And while eastern Kentucky is more isolated than Caldwell County, both are in Appalachia, so there are tribal similarities. Happy Valley has families that are descended from those original settlers. Some still have farms; even more have small family gardens.

Indeed the region has played a critical role in the history of the state’s rich agricultural tradition. Samuel Legerwood Patterson, the first elected Commissioner of Agriculture in North Carolina, was born in 1850 at Palmyra, the family home on the historic property. It, too, is being methodically restored.

We are alive and breathing.” – Liza Plaster

Despite that rich history though, farming is not as common as it once was. So Driscoll is determined to see that the incubator program helps folks in Happy Valley – and beyond – return to the region’s rich farming roots.

Explaining why he initially came to North Carolina from his home in Chicago, Driscoll said “I moved to North Carolina because I had received a flier from Warren Wilson College and was interested in the area. Although I grew up in Chicago, I did not like the city and was eager to leave. It didn’t take much for me to want to move here after visiting.”

He continued, “I had ties to farming growing up through friends and family members; my parents owned an 80 acre farm at one time that we lived on part time. I like to work and provide for myself; farming is hard work and you see your reward with what you grow and eat. Reviving the farm at Patterson School will be good for the community. Working there will be a good opportunity for new and old generations to get involved with the community and learn about farming.”

My mentality is that I’m to work hard. I’ve busted my butt since I’ve been here. Part of it is to prove to myself that I can do it.” – Ian Driscoll

He said that once the incubator program is running successfully, he hopes to hold workshops at Patterson that get the community, especially school children, involved in farming.

Indeed, collaborating with the Caldwell County Schools is an important part of the foundation’s activities now, said Liza Plaster, the foundation’s publicist.  In fact, on each of the visits to the farm, this reporter observed numerous school buses and children on the property.

In fact, said Plaster, the restoration of Palmyra, the strong relationship with the school system and the incubator program all send one message: “We are alive and breathing.”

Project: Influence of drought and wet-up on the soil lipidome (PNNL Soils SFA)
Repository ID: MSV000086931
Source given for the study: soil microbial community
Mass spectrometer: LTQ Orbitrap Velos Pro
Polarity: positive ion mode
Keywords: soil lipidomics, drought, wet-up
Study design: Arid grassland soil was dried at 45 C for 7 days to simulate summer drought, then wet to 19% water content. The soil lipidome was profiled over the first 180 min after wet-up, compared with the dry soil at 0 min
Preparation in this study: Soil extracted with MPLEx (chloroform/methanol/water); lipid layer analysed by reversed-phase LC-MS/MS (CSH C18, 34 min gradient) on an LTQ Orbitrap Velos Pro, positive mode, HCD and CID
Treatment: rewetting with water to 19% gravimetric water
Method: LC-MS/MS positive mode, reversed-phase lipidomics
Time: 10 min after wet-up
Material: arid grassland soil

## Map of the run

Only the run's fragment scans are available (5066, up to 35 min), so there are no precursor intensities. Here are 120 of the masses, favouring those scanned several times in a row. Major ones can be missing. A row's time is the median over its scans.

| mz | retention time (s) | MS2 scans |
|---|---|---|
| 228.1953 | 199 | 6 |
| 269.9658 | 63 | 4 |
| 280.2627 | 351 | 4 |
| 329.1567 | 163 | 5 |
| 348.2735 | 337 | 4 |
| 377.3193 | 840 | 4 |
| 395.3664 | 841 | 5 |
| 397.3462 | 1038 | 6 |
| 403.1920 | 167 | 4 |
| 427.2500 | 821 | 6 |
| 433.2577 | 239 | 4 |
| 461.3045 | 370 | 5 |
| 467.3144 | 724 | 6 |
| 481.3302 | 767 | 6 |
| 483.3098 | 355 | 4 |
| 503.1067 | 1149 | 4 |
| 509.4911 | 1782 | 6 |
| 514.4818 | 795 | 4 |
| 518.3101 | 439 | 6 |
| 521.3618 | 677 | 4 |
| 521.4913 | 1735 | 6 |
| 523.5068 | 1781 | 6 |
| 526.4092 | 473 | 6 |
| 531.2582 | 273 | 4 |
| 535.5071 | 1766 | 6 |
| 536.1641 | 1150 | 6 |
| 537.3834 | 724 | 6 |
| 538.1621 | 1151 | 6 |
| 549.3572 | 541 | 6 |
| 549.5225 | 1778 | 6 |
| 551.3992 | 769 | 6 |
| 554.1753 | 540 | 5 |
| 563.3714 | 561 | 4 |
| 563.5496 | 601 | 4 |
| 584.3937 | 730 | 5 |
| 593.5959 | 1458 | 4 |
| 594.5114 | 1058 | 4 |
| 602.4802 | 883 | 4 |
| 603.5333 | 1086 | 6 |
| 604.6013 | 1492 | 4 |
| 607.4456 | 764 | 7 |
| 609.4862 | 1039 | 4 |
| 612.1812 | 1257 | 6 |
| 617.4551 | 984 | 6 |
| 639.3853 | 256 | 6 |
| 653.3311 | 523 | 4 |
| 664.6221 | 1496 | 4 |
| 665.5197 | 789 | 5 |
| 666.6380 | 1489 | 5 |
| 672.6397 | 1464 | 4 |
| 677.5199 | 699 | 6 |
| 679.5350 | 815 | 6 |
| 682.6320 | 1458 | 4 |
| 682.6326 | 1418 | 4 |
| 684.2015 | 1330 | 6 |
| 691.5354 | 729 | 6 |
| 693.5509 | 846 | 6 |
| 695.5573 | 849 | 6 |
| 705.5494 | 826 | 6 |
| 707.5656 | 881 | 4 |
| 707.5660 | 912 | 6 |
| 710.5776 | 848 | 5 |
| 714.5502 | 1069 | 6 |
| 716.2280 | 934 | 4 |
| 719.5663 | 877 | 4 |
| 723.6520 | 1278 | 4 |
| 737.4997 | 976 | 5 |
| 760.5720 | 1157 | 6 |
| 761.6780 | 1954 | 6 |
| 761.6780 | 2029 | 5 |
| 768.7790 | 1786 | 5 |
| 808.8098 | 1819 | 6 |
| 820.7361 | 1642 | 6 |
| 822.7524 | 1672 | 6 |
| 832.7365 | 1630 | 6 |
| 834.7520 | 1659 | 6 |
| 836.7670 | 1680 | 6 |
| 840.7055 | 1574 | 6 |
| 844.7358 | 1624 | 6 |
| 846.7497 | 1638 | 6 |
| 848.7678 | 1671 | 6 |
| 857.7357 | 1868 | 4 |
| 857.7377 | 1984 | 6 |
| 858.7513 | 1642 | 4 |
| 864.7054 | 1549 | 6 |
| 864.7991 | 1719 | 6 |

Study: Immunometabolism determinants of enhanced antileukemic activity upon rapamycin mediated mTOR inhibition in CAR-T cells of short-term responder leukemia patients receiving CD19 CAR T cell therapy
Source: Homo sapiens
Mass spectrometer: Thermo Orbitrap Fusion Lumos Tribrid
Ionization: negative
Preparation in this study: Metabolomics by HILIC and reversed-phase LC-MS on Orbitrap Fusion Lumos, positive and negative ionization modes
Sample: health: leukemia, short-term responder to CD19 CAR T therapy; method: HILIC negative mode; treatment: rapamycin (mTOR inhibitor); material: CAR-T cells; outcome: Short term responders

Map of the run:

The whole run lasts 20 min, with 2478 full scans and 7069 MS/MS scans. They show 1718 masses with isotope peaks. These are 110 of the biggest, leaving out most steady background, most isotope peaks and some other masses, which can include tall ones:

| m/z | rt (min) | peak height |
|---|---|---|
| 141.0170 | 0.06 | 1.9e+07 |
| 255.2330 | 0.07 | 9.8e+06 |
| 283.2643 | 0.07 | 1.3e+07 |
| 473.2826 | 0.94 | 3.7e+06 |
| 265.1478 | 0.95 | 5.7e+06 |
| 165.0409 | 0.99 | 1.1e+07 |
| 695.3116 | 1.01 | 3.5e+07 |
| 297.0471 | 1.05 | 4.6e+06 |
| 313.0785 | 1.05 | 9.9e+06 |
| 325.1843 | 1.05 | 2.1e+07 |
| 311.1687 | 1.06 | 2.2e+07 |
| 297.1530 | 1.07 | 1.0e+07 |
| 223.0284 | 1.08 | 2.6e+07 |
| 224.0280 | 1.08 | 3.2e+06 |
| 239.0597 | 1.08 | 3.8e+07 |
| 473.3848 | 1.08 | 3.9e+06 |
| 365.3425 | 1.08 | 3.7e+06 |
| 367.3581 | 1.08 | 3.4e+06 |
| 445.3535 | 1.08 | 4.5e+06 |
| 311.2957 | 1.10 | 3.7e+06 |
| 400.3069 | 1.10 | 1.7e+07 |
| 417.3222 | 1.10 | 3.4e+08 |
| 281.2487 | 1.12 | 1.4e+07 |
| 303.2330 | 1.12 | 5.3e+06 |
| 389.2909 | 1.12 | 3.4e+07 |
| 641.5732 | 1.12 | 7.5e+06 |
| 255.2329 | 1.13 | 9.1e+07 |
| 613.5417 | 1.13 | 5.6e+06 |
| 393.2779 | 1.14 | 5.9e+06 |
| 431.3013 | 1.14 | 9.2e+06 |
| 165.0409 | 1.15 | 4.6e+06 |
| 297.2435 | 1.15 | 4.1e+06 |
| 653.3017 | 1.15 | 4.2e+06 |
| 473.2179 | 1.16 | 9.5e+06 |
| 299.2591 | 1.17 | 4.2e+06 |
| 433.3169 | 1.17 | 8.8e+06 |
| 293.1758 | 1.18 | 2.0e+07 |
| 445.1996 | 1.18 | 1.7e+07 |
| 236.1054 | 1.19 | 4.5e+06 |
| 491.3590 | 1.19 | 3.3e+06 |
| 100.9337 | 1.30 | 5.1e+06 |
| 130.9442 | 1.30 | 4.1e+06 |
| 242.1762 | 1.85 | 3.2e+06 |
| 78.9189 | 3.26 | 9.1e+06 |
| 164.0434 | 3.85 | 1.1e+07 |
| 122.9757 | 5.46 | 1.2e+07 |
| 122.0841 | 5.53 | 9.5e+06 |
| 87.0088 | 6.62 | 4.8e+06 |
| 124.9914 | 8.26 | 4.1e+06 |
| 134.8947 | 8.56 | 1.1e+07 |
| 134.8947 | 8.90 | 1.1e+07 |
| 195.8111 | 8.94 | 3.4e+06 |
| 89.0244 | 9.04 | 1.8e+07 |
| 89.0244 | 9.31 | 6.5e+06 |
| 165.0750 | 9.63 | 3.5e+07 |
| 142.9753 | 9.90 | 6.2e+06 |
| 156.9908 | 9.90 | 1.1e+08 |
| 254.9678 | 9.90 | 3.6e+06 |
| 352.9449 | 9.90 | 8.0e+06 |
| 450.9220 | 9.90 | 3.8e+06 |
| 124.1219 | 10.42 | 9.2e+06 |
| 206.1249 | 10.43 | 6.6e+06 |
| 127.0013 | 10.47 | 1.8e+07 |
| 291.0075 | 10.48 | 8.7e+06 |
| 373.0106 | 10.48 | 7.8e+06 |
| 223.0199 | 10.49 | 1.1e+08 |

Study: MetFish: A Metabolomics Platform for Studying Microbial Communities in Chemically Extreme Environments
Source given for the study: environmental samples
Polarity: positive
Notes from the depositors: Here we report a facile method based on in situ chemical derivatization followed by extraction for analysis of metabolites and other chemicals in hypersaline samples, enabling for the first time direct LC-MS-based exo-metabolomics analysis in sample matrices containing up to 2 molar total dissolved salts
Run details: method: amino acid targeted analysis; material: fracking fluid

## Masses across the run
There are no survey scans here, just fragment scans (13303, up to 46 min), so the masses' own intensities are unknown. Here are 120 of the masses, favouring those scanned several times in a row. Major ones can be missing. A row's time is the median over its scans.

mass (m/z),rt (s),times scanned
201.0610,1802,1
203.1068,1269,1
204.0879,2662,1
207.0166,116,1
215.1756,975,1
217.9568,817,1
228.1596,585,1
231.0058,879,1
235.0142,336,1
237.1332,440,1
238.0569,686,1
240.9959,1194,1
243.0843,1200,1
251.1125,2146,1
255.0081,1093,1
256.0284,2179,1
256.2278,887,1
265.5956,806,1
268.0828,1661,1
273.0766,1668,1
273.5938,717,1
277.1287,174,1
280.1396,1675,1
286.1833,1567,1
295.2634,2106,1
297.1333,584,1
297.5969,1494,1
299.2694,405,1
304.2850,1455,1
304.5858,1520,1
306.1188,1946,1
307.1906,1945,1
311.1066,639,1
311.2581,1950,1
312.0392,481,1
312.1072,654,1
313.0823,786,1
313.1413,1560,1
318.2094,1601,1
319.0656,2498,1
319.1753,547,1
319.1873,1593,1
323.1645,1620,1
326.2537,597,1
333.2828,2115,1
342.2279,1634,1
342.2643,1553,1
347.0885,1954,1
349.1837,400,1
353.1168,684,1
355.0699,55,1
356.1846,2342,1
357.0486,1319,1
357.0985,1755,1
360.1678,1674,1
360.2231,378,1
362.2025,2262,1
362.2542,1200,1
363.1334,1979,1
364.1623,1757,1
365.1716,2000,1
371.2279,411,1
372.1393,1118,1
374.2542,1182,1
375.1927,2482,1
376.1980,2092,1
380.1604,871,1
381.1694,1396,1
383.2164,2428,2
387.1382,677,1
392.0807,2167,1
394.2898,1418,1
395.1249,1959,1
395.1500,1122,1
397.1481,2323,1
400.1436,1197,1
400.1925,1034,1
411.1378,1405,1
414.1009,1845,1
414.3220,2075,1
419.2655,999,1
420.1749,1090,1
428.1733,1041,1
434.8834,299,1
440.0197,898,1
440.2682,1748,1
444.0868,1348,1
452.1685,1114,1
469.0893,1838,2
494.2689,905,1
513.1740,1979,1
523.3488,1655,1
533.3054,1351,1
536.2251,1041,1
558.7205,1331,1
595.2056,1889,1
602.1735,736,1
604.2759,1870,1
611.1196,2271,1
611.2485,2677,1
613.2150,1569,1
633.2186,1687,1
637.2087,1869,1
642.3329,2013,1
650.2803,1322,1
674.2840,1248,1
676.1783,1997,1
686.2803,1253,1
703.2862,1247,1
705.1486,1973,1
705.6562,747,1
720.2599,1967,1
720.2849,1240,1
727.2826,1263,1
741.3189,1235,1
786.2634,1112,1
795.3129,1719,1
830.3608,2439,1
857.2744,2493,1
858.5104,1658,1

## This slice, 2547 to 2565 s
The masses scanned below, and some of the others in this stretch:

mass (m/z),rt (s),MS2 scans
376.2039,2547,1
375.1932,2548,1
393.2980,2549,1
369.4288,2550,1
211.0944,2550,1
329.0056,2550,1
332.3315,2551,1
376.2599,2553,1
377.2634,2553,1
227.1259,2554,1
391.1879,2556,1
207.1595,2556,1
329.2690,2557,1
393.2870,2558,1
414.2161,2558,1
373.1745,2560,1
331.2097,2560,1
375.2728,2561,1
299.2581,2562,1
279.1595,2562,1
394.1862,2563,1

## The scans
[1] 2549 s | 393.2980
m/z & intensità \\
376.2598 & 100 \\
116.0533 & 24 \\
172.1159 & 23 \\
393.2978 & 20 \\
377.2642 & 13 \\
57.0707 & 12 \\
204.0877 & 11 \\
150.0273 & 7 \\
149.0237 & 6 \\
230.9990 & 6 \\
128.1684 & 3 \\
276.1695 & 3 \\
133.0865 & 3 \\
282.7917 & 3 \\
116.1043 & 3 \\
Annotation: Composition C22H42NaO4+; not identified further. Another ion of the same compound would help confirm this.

Patterson school 1909 first day

The first day of class at Patterson School in September, 1909

Clearly, the most visible example of that is the incubator farm. “We want to create a way for people to have an occupation that was, at one time, a major occupation in this valley,” said Driscoll. He emphasized, though, that the program is open to anyone. “This is an opportunity for anybody to strike out on their own and save money too.”

As much as he loves the land, he is ultimately motivated by challenging himself to work as hard as he possibly can. “My mentality is that I’m to work hard. I’ve busted my butt since I’ve been here. Part of it is to prove to myself that I can do it.”

Contact Information

Driscoll can be contacted for more information about the Incubator Farm Program and about raised bed gardening opportunities for children on campus during the growing season at idriscoll41@yahoo.com

Related Articles

Crossing the River: The Catawba Valley and the Appalachians (1747 – 1849)

Horseford Bridge Connects the Piedmont to the Mountains

Note: All photos courtesy of the Patterson School Foundation.

© The Lenoir Voice, 2017.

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Lindsay Barrick to Lead Caldwell Arts Council

Longtime Caldwell resident that benefited from the Council as a student is named Executive Director

Lindsay Barrick

Lindsay Barrick

LENOIR, N.C. – The Caldwell Arts Council (CAC) is pleased to announce that Lindsay Barrick will become its sixth Executive Director, effective April 29. During her time as the CAC Social Media Manager, Barrick has overseen the creation and dissemination of content on various social networking platforms. She has been a long-time advocate and supporter of the CAC, other arts venues, and many individual artists, musicians, writers, and thespians.

She currently serves as Director of Programs and New Media for St. Luke’s United Methodist Church in Hickory as well as studio manager and printmaking instructor at the Hickory Museum of Art. A native of West Virginia, she spent most of her formative years in Caldwell County. Barrick is passionate about the arts and the people of Appalachia.